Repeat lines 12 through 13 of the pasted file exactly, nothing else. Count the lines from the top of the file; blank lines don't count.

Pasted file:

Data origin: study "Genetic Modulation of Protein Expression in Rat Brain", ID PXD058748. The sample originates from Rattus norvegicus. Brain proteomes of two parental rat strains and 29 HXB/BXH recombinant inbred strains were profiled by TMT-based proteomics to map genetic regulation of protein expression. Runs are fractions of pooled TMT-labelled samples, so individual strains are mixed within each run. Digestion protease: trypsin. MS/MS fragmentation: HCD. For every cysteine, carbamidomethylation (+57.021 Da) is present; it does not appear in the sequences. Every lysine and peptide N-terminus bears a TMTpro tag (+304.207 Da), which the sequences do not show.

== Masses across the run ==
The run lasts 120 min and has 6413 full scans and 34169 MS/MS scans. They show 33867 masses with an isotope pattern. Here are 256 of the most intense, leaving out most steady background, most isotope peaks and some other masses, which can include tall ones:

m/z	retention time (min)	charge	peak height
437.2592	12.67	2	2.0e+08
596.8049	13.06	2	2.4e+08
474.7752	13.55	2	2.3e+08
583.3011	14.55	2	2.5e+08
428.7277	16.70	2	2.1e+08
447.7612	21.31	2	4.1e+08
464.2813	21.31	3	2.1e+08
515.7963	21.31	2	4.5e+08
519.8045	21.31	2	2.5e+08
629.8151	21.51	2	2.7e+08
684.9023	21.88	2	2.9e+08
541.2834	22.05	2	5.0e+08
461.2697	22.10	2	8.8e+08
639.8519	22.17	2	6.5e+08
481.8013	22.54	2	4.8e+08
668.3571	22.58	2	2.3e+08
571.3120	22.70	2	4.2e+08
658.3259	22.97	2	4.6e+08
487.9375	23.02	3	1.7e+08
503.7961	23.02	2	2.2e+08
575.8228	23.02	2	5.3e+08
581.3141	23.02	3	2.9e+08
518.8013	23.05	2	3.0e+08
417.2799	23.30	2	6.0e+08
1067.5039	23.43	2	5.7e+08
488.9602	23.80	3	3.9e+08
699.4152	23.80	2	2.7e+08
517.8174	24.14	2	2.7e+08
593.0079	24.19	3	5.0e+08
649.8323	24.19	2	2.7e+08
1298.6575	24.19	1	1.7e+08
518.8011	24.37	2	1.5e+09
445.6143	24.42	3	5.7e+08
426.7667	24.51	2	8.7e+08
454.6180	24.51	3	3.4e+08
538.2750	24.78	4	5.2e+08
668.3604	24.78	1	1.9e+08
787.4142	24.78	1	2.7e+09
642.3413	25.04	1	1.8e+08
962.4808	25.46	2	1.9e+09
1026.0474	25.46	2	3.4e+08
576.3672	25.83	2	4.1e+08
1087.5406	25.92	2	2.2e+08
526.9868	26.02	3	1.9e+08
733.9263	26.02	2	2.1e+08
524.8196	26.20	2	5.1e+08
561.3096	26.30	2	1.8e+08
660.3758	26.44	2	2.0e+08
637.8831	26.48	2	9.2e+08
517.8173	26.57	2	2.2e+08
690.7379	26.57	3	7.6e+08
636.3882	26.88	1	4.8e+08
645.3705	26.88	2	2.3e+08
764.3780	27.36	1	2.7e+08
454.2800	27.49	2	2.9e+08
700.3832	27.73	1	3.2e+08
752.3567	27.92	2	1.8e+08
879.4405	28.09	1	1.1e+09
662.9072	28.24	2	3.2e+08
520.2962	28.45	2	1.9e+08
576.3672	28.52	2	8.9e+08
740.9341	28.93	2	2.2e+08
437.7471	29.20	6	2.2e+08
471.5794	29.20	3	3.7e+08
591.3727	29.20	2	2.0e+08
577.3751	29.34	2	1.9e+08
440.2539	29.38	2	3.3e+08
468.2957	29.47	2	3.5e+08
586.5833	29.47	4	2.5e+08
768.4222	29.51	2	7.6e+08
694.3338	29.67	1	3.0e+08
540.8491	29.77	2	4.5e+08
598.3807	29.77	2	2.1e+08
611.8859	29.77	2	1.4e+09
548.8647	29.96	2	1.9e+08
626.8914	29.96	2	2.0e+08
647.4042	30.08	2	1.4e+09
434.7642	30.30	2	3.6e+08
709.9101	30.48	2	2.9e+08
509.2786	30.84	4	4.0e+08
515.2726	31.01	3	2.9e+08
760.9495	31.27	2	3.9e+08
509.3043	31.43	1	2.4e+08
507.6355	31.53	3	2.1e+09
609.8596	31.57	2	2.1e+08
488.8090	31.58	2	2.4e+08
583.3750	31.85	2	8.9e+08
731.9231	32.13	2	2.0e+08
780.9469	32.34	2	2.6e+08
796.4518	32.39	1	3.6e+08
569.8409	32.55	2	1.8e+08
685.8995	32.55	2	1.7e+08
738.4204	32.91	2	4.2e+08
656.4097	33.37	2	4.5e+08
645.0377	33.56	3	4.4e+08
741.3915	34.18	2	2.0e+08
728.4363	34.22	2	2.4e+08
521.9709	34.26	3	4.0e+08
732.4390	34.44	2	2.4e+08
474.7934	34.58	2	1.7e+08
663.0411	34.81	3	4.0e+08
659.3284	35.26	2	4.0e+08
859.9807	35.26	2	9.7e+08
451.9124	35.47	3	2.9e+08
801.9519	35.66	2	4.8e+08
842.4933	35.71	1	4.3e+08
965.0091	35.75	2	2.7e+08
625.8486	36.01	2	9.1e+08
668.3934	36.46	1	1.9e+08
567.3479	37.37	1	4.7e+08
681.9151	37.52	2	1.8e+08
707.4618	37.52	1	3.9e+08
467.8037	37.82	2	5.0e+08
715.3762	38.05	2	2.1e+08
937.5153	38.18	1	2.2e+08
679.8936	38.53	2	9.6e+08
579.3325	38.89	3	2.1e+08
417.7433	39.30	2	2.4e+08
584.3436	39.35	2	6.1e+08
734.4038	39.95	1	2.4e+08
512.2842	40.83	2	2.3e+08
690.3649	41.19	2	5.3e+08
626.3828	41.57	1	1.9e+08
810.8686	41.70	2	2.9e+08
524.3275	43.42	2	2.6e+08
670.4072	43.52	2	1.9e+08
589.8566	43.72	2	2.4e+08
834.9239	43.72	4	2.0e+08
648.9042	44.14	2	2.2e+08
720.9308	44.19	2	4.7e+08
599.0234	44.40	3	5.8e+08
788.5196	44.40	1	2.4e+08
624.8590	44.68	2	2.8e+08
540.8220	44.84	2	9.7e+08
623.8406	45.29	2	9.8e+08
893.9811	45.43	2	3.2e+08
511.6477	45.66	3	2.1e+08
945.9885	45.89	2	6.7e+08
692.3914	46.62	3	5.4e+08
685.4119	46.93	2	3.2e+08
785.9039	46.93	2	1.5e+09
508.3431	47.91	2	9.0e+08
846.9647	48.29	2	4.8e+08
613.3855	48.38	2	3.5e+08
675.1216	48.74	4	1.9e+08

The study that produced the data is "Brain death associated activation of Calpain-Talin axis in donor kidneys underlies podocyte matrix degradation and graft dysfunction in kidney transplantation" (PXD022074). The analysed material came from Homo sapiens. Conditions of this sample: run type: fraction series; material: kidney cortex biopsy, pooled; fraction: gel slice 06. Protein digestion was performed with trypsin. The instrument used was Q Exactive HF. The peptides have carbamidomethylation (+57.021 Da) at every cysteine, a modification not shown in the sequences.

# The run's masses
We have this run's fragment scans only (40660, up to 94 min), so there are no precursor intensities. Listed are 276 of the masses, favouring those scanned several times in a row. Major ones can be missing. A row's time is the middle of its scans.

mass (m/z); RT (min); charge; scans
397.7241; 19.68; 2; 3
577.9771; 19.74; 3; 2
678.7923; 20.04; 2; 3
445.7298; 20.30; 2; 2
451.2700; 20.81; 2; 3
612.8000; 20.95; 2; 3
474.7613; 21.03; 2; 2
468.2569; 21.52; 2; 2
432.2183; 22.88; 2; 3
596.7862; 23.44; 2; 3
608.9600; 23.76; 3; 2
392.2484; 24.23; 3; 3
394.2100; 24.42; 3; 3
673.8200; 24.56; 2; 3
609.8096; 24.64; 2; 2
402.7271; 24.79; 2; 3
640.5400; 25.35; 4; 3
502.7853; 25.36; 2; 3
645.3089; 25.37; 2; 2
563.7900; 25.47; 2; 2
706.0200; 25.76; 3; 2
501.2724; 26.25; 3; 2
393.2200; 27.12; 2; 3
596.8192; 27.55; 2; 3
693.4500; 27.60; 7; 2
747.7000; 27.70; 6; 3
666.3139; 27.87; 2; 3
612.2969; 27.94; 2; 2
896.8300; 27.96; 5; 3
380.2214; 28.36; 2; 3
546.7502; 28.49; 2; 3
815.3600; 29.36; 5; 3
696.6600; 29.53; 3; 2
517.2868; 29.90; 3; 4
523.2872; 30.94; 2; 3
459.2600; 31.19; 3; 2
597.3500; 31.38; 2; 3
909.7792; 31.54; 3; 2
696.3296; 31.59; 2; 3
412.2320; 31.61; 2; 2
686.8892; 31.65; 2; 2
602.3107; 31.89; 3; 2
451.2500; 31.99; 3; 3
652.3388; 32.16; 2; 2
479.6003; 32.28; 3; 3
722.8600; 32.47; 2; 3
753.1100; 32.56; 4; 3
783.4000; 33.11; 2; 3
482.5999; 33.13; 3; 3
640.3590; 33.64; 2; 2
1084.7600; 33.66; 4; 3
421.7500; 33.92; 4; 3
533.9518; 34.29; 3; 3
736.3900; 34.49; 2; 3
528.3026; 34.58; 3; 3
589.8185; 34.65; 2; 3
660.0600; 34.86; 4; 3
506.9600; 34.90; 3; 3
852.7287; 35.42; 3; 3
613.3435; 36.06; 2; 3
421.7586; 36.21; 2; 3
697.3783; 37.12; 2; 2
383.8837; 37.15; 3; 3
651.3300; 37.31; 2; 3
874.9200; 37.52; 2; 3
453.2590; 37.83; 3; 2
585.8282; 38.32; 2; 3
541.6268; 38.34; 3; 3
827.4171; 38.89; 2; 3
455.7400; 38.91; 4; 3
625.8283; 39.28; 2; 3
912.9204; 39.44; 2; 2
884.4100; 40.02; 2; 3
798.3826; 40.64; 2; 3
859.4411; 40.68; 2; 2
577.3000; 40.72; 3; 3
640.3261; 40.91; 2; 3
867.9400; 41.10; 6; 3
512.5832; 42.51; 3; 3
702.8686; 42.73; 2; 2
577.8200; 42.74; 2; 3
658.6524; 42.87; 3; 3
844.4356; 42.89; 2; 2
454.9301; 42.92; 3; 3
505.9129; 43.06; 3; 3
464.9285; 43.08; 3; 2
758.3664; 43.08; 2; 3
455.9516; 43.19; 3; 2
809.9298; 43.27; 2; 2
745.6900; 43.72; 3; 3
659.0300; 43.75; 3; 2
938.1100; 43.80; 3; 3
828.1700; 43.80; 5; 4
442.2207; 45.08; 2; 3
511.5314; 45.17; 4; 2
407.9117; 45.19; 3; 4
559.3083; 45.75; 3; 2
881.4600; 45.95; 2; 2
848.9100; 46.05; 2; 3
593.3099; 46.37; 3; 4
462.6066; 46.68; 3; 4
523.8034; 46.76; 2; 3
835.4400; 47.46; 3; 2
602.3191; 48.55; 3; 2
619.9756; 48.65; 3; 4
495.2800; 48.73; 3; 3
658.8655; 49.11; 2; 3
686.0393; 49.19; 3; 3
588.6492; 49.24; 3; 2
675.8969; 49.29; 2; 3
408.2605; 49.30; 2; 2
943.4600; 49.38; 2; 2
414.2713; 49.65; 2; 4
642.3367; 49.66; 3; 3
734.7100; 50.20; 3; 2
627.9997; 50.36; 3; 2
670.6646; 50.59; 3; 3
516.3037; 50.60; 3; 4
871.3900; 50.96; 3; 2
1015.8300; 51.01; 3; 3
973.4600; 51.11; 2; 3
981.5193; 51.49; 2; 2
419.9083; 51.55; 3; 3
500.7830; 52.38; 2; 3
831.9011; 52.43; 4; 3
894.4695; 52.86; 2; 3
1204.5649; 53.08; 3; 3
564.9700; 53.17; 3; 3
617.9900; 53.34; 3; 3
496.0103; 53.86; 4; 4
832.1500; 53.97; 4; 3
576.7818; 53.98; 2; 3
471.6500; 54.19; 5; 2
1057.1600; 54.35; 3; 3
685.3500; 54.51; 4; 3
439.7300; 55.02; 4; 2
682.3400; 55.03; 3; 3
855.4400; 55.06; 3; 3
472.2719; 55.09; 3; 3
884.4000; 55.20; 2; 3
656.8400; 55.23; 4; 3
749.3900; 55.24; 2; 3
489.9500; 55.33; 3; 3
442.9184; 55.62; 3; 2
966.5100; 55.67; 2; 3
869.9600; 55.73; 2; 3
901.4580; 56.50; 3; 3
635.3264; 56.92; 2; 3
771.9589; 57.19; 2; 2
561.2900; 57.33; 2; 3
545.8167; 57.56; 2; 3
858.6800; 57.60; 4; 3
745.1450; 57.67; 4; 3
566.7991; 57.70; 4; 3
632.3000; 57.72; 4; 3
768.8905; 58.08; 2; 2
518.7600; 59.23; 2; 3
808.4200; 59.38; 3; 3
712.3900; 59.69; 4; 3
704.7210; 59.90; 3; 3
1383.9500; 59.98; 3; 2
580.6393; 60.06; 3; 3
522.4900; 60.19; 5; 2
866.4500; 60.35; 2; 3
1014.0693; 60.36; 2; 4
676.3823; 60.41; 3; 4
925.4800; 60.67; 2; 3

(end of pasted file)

515.7963	21.31	2	4.5e+08
519.8045	21.31	2	2.5e+08